Thursday, January 28, 2010

Community Responsiveness Jan 27 discussion group summary

Pam Bischoff facilitated our first face-to-face discussion on the theme of Community Responsiveness yesterday at David Lam and provides this summary. Please feel free to comment.

If you missed this event, there will be another opportunity to discuss Community Responsiveness on Monday, February 8, 4:15-6pm, at New West. RSVP online. --Scott

Community Responsiveness discussion group summary - from Pam Bischoff, Manager of Institutional Research

A small group generated some creative and concrete ideas on ways to bring more visibility to our collective activities within the communities we serve. They also identified ways to improve internal connections in order to maximize community responsiveness and support.

Defining community: when the College was established, we had a strong local “store front” presence, and grassroots connections with local organizations, labour unions, etc. Curriculum/content was delivered outside the "fortress walls" of the College. A participant pointed out that the contemporary definition of community was different in 1970s: “What has changed in 40 years is the links between the still very important locals and other vitally connected but geographically regional, national and global” community.

Ultimately, our definition of community centres on students, but what other parts of our local community will we serve? What needs can we meet? Will there be resources, and how do we remove those perceived “fortress walls”?

Community connections: we need to connect, and there is a desire to make this easier and less frustrating - to open up a two-way flow of communication between the College and the communities we serve to discover their needs. But we have to be cognizant of how we seek information on community needs, to avoid setting up expectations that we cannot meet. It was noted that requests come in regularly that we can't respond to due to infrastructure limitations.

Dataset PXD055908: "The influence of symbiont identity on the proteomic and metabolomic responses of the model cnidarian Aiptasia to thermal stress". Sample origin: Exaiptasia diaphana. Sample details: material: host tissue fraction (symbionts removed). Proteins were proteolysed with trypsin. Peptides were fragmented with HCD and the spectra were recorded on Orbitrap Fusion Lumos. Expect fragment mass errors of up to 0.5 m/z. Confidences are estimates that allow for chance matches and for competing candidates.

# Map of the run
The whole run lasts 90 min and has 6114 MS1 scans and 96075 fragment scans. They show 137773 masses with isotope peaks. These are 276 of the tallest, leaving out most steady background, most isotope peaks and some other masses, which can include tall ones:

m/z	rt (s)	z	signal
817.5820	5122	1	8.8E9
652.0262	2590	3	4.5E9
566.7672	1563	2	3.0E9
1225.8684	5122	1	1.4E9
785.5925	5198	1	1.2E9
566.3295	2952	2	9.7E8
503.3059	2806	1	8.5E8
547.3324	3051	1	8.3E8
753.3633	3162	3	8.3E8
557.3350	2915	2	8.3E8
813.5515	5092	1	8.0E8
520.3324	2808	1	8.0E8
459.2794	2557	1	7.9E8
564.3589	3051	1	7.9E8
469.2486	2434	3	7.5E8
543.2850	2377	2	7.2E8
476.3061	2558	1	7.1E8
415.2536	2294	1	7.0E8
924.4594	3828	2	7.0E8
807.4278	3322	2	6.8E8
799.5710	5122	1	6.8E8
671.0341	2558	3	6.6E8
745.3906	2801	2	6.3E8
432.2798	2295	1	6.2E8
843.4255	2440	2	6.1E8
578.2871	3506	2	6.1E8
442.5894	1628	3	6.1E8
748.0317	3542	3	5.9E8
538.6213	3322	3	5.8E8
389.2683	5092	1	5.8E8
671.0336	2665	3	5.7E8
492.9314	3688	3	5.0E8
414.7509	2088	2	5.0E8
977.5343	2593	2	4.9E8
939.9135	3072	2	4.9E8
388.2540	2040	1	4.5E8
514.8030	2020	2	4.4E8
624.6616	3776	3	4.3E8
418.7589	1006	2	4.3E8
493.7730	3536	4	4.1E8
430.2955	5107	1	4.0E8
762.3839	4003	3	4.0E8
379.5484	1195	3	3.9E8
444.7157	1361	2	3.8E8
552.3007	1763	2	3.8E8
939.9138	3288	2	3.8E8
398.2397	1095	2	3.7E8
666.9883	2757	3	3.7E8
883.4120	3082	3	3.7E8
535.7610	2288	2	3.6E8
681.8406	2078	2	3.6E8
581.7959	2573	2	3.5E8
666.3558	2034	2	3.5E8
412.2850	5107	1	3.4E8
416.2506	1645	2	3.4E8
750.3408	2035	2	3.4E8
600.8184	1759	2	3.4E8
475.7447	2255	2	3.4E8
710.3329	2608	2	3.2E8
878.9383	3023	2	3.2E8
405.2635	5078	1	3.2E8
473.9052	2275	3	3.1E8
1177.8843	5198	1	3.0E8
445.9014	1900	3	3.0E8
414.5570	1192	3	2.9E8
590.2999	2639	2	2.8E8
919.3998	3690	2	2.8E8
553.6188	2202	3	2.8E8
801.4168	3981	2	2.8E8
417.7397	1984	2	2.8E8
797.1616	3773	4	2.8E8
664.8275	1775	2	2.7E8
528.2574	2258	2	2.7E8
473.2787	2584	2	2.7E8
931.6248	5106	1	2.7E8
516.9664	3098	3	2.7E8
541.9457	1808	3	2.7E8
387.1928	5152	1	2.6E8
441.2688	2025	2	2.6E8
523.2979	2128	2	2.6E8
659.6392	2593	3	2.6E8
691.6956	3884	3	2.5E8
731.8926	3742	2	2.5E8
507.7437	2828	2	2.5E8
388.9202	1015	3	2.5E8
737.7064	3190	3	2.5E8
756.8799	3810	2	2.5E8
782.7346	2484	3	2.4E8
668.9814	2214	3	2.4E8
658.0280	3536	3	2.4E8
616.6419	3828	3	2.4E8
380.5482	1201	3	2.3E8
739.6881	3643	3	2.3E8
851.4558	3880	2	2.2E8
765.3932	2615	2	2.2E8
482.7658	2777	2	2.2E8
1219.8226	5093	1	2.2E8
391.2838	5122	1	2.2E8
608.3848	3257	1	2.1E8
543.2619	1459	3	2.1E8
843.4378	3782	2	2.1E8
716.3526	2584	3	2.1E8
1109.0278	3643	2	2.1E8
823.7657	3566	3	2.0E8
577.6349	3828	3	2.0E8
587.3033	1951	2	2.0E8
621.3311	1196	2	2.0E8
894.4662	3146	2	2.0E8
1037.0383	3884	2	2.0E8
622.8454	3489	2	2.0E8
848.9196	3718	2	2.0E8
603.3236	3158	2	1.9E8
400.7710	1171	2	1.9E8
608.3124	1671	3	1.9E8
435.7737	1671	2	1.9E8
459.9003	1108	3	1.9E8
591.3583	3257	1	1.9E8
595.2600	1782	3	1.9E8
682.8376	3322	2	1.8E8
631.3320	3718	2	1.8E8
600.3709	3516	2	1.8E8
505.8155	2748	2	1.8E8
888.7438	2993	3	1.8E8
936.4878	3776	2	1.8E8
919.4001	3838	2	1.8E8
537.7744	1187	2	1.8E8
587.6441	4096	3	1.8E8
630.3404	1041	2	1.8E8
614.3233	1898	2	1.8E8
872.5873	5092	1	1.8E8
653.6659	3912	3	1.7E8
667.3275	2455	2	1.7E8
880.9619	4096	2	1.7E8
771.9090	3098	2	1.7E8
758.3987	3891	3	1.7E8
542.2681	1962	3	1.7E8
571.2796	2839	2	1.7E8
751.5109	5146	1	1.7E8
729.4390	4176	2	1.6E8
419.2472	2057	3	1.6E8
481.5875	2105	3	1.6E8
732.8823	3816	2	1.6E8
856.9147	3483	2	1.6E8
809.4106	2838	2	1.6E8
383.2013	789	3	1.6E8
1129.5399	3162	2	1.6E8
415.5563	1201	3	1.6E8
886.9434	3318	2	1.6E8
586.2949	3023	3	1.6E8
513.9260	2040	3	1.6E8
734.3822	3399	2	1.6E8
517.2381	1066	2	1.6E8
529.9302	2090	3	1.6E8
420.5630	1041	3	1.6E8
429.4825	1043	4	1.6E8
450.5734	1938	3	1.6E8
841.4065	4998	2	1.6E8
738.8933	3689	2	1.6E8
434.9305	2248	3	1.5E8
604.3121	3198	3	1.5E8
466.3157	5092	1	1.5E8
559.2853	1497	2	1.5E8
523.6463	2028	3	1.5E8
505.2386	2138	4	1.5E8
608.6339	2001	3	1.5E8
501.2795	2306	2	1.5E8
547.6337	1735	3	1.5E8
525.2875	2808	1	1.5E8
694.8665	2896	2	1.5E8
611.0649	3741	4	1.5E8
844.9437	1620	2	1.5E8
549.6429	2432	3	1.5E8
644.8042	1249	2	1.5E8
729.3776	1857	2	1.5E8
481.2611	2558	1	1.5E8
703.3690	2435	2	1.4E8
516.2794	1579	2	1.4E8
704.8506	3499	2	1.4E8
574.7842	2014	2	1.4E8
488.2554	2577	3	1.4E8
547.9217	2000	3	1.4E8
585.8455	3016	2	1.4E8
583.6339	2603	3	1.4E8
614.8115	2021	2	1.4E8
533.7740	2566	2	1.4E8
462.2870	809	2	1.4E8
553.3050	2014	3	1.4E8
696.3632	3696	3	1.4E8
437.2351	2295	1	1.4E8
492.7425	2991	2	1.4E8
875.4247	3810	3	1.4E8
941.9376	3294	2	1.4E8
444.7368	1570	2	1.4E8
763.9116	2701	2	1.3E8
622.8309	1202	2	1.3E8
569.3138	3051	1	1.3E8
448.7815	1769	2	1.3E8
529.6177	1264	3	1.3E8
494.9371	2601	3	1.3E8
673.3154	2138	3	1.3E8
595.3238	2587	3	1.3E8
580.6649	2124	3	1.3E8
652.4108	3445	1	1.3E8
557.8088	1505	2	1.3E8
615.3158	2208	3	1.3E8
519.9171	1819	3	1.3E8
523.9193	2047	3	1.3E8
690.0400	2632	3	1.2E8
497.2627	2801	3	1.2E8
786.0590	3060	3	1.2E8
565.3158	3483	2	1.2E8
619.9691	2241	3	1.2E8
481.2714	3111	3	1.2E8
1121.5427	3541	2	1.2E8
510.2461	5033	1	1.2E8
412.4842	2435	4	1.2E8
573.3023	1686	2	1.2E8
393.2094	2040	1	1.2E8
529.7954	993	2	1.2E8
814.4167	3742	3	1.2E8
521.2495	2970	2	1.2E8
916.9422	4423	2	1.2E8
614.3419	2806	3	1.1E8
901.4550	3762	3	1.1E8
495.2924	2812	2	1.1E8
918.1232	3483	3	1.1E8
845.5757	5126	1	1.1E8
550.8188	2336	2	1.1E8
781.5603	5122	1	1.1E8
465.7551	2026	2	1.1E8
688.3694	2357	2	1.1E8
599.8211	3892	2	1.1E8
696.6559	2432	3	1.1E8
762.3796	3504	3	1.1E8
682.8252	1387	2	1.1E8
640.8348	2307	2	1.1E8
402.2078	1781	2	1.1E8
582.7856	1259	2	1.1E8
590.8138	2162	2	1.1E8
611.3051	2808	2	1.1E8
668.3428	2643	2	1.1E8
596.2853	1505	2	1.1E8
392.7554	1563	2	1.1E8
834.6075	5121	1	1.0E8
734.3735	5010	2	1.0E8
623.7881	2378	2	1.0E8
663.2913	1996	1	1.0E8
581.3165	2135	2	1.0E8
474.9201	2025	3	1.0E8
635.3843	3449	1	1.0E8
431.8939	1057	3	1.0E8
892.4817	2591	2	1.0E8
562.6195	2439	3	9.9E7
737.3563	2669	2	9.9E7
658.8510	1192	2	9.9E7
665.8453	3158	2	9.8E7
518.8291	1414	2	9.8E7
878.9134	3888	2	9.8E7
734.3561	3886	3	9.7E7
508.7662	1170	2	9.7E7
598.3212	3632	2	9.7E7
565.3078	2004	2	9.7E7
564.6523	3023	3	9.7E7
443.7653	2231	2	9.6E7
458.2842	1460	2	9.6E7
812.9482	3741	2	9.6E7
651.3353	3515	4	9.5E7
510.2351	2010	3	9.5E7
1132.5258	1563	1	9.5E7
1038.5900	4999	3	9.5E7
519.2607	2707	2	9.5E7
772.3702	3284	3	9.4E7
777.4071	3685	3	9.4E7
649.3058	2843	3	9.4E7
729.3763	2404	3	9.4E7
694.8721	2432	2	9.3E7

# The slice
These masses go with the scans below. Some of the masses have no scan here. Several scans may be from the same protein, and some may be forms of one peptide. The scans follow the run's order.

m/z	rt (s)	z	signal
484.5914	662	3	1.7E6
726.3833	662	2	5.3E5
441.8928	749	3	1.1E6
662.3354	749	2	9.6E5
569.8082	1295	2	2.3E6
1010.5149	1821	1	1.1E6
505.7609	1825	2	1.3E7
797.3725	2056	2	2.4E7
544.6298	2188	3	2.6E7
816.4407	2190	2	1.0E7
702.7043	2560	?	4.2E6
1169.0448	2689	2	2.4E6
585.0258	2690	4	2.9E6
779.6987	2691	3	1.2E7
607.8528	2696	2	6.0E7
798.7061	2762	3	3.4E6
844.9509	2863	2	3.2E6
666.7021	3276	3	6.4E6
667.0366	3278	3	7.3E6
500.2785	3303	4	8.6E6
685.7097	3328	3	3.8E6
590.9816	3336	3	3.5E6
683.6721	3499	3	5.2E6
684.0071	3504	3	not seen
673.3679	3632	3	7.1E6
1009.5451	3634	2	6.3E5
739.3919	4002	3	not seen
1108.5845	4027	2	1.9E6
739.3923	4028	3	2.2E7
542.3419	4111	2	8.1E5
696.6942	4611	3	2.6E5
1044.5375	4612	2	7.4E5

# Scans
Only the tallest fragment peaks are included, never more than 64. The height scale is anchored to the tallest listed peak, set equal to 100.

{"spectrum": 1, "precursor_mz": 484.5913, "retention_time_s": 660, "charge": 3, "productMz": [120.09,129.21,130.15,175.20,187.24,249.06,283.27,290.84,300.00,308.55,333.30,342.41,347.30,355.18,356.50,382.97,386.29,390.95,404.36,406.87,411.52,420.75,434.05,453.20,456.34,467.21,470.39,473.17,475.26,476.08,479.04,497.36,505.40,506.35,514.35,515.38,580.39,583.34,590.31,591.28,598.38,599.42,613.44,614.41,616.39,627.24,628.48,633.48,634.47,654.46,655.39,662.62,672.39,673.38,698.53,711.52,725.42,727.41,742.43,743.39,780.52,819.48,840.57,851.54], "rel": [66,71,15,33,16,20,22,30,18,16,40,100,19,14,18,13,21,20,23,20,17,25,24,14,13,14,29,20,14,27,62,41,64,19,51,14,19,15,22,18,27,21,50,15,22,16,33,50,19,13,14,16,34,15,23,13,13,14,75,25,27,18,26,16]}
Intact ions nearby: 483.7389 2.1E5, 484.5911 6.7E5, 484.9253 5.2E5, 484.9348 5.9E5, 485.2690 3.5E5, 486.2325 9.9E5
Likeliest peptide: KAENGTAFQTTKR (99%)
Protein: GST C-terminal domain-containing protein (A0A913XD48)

Good work is being done by those who are our eyes and ears in the community: ONS, Athletics, Community Programmers, The Training Group, The Foundation, and the Regional Student Transitions Coordinator. Perhaps members of these areas could form a working group to share information, help clarify or define community needs through their grassroots connections, and identify collaborative opportunities?

External collaboration and partnerships will also be a key component to responding to community needs.

Community outreach: the group felt there is untapped potential. They noted current outreach activities are largely driven by individuals with an interest in and commitment to bringing content to the community. Of interest, each participant had something to share about how they or their colleagues connect with the community. So there may be more going on with community outreach than we collectively know.

In effect, every employee who engages in community outreach is already a chapter in the book of Douglas’ Community Responsiveness. This led to the realization that we need a coordinating body that can pull these disparate chapters together. This will take time, but in order to define a direction for Community Responsiveness we need a clear, collective picture of what we are doing in our local communities, whom we are serving, and what needs we are already meeting.